Essential Items to Have in Your Pet’s Emergency Pack
Administering first aid care to your beloved companion in an emergency can be stressful, but it may save your pet’s life. While your own first aid kit likely has many of the necessary items for a pet first aid kit, additional products are needed to ensure you’re fully prepared for any scenario.
We love our dogs and cats for their curious nature and desire to explore everything under their noses. However, that zest for investigating can lead your inquisitive pal into a world of trouble and toxins. Pets are prone to getting into mischief, which may lead to a scrape, cut, allergic reaction, or poisoning. Be prepared for any situation by creating a pet first aid kit to pack with your pet’s overall emergency gear.
Pet First Aid Kit Essentials
Administering first aid care to your beloved companion in an emergency can be stressful, but it may save your pet’s life. While your own first aid kit likely has many of the necessary items for a pet first aid kit, additional products are needed to ensure you’re fully prepared for any scenario. When putting together your pet’s first aid kit, be sure to pack it with the following essentials:
- Nonstick bandages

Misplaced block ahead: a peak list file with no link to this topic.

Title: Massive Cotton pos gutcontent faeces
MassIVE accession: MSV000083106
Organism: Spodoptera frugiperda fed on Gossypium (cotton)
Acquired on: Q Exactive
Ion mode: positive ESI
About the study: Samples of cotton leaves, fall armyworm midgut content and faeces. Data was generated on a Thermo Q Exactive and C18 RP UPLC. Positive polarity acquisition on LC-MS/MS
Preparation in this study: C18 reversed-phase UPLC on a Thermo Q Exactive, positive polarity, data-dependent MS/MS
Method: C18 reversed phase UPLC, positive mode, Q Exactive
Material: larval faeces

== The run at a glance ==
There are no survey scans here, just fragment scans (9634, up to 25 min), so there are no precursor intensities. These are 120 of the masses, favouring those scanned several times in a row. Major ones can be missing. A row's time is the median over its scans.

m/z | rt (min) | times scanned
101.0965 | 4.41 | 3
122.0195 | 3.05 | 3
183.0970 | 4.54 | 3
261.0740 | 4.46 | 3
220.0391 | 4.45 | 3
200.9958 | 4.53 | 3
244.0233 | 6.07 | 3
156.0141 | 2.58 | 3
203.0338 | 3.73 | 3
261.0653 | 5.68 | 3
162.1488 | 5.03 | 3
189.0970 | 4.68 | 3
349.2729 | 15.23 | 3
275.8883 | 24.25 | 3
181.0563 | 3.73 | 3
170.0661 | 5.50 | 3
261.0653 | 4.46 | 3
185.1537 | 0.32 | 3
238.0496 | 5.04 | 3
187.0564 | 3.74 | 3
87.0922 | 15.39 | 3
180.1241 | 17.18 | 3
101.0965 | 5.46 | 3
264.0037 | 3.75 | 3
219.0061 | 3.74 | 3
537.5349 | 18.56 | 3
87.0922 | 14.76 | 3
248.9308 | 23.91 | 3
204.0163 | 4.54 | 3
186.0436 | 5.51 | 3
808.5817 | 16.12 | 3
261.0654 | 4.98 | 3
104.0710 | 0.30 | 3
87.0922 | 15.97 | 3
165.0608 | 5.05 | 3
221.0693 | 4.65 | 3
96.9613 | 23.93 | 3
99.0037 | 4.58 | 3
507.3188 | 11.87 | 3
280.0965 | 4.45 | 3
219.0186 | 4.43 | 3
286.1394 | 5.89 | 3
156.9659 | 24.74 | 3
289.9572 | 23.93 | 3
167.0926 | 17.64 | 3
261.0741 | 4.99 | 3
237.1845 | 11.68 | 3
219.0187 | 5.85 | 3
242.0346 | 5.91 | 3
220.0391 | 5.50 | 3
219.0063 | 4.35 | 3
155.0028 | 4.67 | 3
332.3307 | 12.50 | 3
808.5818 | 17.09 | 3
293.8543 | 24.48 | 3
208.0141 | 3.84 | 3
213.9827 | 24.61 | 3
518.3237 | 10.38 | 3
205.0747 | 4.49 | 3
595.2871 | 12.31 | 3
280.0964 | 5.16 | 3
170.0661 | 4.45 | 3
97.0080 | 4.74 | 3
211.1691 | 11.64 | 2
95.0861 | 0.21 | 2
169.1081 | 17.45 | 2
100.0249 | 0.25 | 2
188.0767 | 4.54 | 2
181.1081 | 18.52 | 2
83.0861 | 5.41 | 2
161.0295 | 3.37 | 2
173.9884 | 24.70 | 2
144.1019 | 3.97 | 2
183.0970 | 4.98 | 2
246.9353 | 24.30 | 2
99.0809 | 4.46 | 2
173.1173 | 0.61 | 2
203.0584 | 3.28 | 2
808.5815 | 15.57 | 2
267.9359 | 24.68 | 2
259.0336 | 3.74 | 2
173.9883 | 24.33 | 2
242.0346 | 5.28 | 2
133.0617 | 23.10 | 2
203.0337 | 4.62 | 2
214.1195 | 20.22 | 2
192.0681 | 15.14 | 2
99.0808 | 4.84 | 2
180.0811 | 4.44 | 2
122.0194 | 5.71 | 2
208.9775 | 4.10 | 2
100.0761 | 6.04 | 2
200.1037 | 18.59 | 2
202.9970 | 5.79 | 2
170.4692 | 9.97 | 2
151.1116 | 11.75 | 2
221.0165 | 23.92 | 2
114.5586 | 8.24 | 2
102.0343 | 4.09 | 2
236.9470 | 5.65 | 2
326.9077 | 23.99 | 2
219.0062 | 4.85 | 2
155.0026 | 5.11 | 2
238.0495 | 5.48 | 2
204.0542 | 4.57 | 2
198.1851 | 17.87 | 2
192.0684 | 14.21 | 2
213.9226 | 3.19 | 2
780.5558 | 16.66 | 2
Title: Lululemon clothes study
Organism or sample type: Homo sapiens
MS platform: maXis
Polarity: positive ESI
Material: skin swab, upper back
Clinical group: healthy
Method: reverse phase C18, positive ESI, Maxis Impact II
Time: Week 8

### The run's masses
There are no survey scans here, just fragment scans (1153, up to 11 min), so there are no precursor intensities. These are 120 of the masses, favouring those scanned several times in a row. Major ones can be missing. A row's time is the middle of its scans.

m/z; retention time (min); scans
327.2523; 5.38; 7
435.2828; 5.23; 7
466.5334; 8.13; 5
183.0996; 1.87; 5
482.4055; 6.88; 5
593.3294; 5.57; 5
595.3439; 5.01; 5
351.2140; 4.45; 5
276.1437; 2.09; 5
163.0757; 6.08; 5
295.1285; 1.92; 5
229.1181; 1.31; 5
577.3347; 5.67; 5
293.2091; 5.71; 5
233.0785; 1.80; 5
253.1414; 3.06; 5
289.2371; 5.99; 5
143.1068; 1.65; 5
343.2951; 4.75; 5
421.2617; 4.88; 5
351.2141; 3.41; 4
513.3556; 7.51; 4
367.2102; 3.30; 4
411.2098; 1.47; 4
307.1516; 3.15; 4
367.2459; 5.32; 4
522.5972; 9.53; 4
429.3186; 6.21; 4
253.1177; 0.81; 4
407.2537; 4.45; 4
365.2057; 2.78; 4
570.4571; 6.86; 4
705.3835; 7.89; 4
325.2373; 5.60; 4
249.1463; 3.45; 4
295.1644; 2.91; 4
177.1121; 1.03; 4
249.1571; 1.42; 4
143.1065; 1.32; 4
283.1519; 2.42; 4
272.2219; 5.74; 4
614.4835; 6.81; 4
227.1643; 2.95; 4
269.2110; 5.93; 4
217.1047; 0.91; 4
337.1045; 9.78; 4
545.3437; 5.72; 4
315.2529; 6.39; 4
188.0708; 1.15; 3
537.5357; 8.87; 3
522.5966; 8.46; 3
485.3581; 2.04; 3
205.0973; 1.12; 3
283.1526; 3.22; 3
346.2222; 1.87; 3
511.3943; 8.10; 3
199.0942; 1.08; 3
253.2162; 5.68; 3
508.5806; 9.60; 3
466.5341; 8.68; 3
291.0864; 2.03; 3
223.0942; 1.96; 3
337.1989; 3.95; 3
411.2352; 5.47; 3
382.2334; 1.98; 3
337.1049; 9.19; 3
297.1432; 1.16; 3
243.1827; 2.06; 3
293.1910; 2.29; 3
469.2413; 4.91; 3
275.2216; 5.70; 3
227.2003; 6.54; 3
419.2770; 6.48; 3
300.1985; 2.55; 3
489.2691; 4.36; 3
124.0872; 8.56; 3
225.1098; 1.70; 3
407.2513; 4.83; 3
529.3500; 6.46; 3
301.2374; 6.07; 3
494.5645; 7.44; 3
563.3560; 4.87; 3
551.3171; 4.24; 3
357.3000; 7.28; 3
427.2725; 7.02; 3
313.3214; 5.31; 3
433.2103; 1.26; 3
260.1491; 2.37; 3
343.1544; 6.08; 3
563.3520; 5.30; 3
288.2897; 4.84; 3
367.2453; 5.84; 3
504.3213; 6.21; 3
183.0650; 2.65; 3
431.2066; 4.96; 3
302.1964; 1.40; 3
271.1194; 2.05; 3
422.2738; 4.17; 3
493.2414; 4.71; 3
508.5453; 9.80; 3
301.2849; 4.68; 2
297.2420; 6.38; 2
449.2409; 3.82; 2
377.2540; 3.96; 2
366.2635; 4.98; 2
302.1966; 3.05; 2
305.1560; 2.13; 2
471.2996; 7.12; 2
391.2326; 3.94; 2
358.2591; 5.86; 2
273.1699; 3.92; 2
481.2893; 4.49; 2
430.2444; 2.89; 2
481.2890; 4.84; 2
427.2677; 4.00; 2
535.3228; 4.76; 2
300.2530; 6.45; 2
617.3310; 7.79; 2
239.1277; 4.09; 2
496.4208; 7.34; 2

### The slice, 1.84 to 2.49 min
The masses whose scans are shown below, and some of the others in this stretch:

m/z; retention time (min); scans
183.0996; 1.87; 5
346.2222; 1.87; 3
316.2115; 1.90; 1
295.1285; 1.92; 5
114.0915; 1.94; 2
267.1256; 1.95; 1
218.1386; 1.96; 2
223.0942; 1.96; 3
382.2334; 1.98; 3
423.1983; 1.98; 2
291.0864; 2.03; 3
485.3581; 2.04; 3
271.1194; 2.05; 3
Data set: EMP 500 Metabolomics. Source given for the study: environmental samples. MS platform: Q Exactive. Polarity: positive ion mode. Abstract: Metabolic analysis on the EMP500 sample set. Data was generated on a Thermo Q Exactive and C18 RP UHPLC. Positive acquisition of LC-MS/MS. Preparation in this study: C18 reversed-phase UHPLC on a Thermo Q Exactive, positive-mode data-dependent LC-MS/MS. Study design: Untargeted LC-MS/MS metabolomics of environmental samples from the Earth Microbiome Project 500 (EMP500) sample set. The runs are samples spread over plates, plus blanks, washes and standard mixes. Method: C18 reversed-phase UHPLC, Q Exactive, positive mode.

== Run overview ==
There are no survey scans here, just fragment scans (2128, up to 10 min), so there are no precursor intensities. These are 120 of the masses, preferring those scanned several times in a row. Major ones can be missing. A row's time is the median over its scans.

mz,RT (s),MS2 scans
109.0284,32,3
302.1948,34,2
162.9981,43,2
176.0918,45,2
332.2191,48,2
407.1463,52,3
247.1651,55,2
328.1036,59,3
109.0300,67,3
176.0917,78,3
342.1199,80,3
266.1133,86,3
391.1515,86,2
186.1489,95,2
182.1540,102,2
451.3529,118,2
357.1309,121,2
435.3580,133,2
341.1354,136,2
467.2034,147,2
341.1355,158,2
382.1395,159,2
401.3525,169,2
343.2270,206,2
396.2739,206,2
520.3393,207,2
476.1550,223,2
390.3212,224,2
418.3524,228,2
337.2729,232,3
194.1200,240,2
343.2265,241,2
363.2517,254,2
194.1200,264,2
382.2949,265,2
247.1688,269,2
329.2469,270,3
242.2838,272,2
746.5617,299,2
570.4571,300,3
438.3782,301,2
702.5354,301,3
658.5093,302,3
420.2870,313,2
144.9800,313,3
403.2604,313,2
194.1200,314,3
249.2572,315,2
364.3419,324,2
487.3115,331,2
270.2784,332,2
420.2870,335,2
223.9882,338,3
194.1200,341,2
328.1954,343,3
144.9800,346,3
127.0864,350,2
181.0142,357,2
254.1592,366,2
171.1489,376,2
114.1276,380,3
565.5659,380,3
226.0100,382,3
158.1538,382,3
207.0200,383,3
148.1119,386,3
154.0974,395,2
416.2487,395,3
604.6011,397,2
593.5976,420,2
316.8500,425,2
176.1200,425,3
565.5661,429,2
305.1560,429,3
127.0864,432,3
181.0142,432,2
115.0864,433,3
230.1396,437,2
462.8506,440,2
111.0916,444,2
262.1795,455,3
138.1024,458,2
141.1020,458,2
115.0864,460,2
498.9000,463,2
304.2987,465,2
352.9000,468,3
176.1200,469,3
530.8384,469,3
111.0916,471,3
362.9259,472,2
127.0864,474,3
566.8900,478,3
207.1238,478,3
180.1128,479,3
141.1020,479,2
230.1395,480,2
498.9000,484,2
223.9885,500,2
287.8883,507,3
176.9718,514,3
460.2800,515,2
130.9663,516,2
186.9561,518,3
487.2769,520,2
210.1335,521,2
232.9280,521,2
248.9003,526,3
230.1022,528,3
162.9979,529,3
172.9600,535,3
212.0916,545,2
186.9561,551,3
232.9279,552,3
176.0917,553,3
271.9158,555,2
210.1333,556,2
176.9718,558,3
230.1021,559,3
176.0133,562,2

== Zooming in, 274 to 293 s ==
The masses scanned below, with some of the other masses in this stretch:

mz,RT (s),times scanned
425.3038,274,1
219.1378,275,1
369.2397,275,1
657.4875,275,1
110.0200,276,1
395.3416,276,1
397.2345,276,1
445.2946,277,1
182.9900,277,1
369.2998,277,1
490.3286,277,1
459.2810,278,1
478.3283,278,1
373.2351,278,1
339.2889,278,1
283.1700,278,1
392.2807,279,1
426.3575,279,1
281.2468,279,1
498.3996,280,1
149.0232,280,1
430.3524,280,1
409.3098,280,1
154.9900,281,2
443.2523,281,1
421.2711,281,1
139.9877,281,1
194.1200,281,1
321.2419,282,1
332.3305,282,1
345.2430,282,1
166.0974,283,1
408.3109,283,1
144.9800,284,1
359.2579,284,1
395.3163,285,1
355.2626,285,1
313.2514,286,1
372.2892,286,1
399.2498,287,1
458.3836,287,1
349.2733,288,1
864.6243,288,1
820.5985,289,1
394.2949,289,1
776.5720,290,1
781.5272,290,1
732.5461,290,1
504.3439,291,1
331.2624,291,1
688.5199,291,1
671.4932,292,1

- Clean cloths or towels
- Adhesive bandage tape
- Non-adhesive vet wrap
- Bandage scissors
- Tweezers or hemostats
- Milk of magnesia
- Activated charcoal
- Dawn dish soap
- Fresh 3% hydrogen peroxide
- Rubbing alcohol
- Digital thermometer
- Eye dropper or large syringe without needle
- Sterile saline eye wash
- Wound flush
- Styptic powder
Of course, you can always purchase a premade pet first aid kit, but creating your own allows you to customize it to fit your furry pal. Include medications, such as Benedryl, at the correct dosage for your pet’s size, and items specific for your area, like a Mylar blanket for cold climates or tweezers to remove cactus needles.
Once you’ve gathered all the items needed for your pet’s first aid kit, you’ll be able to bandage wounds, induce vomiting, treat allergic reactions, stop bleeding, and manage toxin exposure. However, make sure you include a secret weapon in your pet’s first aid kit—a list of emergency contact numbers. Include the information for the nearest veterinary emergency hospital, along with your regular veterinarian, plus the number for the ASPCA’s Animal Poison Control Center.
How to Put Together an Emergency Pack for Your Pet